I had a delightful interview with Dave Probert at Tangential Deviation. The conceit of the series is that you begin wherever the last interviewee stopped, so we began with light sabers and ping-ponged through a variety of subjects in the very tangential way that comes to me perfectly naturally (attention span of an otter: check!). I know I got Rothko, the Tate Mod, film noir, teaching creative writing and Vic Reeves in there, so the usual sort of madness. Listen if you have the time to be amused.
We made a pilgrimage across the Tay to visit David, Anne and Tessa in St Andrews and no surprise, I took lots of pictures which are divided into two albums, one mostly the castle and the other mostly the cathedral with lots of other things thrown in:
Also just as I was packing away Miss C’s doll herd, I see that the cover is out for the special issue of Clues edited by Fiona Peters. It includes my essay on the French film adaptation of The Talented Mr Ripley, Plein Soleil with a suntanned Alain Delon, ooh la la. Naturally I had to watch it a few times. As you can tell, the whole issue is about Patricia Highsmith, so you will want to devour it all. Soon!
I headed off to NoirCon. It was a misty morning so the fog floated over the Hudson as the train rumbled south. Before you knew it we were passing under the George Washington and pulling into Penn Station. After a relatively quick and painless change, I was on my way to Philly. I’d already missed the Noir at the Bar night, but there’s only so many classes I can cancel (>_<) I got some grading done that night and was ready to dive into the dark the next morning.
And dark it was, kicking off with Steve Hodel‘s talk on the Black Dahlia killer — or as he called him, “Dad” O.O Yes, really — and worse, there’s a lot more murders he can be convincingly linked to in that time. There’s a good write up at Out of the Gutter, but suffice to say the crowd was riveted, convinced and horrified all at once. What must it have been like to put the pieces together (after his father’s death) and come to that realisation. Hodel, who refers to himself as the ‘black sheep’ because he became a cop, has done a thorough job. If you’re a true crime aficionado I highly recommend checking out Hodel’s work. Because the real gutting thing is that the most gruesome aspects of the killing was the ‘murder as art’ angle. Deeply disturbing stuff.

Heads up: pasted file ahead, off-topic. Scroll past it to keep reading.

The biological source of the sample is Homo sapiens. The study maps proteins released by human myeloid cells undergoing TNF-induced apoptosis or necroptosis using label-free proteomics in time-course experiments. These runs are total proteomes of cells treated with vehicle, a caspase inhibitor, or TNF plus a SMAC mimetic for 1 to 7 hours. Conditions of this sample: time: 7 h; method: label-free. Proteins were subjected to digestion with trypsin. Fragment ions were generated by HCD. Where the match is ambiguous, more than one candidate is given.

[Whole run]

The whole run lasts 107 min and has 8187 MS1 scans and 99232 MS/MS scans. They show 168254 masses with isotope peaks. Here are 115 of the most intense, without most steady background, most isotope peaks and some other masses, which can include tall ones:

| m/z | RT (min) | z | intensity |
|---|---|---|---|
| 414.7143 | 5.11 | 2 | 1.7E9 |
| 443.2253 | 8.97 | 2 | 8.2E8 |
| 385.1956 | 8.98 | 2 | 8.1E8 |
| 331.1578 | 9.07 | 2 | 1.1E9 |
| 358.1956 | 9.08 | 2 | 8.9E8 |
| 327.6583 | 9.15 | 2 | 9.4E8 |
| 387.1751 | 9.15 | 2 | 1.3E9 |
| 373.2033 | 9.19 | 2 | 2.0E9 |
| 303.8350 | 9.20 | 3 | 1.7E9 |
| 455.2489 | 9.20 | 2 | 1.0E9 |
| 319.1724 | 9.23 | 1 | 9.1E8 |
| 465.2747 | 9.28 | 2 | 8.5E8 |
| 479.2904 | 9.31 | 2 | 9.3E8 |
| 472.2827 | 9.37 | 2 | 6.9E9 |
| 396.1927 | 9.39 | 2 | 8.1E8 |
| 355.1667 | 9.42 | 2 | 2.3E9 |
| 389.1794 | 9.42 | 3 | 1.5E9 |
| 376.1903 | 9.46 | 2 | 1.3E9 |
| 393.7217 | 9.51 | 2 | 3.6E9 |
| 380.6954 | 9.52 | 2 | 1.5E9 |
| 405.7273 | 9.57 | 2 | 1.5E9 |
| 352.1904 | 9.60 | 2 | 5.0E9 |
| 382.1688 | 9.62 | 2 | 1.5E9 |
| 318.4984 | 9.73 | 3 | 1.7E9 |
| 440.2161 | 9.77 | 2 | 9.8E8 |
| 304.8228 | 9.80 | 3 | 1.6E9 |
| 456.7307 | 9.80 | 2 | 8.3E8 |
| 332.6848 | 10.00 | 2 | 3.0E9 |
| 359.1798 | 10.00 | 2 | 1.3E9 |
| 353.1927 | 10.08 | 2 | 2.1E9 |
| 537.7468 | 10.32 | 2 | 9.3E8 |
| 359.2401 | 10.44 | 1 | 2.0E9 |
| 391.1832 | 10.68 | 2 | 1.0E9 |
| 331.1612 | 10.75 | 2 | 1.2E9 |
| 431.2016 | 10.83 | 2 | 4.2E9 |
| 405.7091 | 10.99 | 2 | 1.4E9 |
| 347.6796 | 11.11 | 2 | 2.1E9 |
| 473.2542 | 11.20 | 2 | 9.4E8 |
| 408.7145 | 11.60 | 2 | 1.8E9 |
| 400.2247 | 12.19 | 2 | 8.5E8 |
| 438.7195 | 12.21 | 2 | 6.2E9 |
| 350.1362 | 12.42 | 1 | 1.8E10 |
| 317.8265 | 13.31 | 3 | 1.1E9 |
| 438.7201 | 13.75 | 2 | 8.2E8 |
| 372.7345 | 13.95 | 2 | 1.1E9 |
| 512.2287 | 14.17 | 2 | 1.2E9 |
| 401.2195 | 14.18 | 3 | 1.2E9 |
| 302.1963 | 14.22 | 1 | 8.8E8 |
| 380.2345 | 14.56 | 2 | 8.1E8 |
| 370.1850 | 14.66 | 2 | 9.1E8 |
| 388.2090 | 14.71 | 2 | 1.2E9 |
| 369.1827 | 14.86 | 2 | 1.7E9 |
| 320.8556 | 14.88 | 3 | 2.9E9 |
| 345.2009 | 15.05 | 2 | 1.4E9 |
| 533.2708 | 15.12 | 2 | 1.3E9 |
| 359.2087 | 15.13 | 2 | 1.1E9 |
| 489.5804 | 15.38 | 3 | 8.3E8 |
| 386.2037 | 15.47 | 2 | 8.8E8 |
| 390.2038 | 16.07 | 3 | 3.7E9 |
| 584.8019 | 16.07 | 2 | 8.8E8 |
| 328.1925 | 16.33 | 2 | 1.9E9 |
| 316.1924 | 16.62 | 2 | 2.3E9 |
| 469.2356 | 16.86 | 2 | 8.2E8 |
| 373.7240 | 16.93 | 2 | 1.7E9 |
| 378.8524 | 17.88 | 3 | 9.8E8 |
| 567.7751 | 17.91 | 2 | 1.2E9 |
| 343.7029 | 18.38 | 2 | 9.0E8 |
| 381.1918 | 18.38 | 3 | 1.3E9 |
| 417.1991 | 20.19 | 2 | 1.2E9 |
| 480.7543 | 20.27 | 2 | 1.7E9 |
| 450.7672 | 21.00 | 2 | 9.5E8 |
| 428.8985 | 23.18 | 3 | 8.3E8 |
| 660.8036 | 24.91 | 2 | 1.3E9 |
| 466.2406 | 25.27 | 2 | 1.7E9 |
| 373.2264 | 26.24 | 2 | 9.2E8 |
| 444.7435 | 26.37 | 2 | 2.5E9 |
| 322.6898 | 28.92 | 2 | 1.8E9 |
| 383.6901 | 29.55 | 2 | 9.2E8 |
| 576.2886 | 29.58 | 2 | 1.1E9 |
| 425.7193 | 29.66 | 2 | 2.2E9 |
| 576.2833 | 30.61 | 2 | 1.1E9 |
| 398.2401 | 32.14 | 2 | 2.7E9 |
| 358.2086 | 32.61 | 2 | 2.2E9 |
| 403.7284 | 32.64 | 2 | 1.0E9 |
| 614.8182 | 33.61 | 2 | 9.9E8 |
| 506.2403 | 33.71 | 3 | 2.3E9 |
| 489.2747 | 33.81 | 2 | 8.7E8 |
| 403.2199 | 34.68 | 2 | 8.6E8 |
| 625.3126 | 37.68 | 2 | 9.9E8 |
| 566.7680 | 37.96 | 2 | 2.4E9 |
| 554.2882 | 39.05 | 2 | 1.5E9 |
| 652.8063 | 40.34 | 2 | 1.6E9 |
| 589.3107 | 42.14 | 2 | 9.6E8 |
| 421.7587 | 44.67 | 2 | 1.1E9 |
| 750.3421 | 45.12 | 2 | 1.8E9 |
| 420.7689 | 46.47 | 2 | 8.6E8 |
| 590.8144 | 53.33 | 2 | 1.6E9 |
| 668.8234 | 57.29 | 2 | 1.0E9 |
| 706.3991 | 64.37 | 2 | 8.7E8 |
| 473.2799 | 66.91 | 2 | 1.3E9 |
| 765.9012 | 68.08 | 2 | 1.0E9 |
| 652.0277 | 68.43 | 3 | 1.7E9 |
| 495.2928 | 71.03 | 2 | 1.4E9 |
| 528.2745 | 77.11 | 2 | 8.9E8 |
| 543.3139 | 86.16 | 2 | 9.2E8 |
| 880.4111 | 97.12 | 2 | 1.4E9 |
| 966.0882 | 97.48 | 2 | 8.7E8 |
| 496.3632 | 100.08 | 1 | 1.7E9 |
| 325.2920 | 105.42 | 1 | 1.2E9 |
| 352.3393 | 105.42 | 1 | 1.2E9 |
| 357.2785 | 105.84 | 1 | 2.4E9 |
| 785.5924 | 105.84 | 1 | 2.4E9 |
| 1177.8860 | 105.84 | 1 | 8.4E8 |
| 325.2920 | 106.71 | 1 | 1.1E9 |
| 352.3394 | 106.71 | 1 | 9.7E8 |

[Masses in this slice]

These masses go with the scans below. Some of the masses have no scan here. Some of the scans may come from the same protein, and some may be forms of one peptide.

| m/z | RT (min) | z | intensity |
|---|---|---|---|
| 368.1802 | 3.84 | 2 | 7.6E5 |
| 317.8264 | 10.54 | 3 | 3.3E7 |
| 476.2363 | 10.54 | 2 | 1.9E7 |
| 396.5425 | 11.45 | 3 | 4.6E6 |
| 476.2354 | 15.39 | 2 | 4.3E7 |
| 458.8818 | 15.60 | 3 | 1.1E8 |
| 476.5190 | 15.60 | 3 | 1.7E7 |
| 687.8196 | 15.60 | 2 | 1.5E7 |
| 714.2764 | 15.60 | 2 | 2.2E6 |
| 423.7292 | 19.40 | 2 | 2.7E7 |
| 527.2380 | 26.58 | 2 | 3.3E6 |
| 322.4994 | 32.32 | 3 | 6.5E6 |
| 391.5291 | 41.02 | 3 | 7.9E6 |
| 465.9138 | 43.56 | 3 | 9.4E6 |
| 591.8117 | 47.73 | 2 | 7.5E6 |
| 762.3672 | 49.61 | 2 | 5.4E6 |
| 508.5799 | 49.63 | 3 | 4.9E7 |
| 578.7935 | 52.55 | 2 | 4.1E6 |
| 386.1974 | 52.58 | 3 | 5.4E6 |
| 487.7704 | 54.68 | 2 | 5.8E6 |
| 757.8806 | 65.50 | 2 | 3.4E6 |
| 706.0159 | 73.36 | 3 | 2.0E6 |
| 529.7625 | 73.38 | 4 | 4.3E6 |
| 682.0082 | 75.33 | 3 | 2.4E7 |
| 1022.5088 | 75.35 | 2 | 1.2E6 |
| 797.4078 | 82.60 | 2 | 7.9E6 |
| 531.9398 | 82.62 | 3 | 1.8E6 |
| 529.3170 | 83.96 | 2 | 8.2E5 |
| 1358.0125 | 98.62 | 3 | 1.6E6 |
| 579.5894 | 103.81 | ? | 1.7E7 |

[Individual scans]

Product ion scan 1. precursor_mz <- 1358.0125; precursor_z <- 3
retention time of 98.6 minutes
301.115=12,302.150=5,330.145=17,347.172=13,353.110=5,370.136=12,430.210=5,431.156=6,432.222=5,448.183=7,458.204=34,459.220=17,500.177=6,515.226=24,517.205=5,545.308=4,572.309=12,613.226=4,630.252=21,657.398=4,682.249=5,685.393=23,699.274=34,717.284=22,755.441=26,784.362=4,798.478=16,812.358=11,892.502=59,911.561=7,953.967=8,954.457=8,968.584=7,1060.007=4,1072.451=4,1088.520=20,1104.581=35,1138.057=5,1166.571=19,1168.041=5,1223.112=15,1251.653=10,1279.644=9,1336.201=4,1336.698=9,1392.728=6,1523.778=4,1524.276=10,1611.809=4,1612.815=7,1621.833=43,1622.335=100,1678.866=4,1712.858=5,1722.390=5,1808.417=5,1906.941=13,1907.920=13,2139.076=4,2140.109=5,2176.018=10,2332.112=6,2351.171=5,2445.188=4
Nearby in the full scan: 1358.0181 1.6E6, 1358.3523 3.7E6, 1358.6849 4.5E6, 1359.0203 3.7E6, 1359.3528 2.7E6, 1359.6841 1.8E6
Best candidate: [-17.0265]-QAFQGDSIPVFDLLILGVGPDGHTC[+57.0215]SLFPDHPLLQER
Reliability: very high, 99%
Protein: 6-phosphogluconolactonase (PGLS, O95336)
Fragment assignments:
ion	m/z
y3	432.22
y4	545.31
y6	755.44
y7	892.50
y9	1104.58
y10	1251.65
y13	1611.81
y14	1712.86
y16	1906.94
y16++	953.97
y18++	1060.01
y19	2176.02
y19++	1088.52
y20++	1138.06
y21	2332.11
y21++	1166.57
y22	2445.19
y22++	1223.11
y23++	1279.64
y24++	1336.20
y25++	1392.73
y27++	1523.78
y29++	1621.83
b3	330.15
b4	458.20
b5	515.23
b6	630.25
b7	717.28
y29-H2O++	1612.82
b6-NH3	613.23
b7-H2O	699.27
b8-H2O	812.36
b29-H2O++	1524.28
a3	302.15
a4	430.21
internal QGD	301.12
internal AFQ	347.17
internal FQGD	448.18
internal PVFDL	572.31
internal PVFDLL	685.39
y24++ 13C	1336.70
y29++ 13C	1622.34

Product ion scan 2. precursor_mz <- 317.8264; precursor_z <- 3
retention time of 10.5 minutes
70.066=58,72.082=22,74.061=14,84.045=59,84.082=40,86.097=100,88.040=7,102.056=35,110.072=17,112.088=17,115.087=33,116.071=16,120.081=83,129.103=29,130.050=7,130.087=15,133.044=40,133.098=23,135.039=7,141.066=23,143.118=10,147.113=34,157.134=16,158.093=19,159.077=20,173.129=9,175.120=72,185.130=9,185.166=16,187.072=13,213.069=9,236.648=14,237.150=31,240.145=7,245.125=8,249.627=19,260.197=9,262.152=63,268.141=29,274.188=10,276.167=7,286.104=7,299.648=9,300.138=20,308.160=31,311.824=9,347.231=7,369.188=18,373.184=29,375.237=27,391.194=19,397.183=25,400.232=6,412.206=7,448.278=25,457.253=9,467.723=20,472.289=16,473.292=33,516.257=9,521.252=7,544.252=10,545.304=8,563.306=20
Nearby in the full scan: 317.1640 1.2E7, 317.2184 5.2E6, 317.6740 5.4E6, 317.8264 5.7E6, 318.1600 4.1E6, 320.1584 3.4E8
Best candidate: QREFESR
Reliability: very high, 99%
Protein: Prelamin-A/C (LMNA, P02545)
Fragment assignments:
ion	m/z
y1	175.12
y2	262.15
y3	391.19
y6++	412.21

Page & Richard
Of course the first thing was catching up with friends like Richard Godwin and his lovely wife Page.
Next up were Jean W. Cash, Joan Schenkar, and Robert Polito, biographers of Flannery O’Connor, Jim Thompson and Patricia Highsmith respectively to talk about the links and rifts between Highsmith and O’Connor who seem to have similarly dark imaginations but could not be more different — nor could the two biographers. Schenkar is a hoot and as lively and loopy as her superb tome on Highsmith while Cash is a genteel and soft-spoken academic, but together they gave great anecdotes and talked about the few chance interactions between the authors, two of the greatest American voices of the 20th century.
Over lunch we got to see a short film courtesy of Jeff Wong, Ross Macdonald—In the First Person (1970), which had been rescued from obscurity where the author talks about his writing and life with Margaret Millar, whose work is coming back into print and long-overdue recognition. Always interesting to see writers talk about process. Which is my excuse for skipping the next panel to have a drink with Patti Abbott — yes, after all these years we finally got to meet face to face after a lot of near misses. Skål!
I’m going to have to do this in pieces as I have to run just now, so if you want to skip ahead read fellow Existential Noir panelist Carole Mallory’s write up.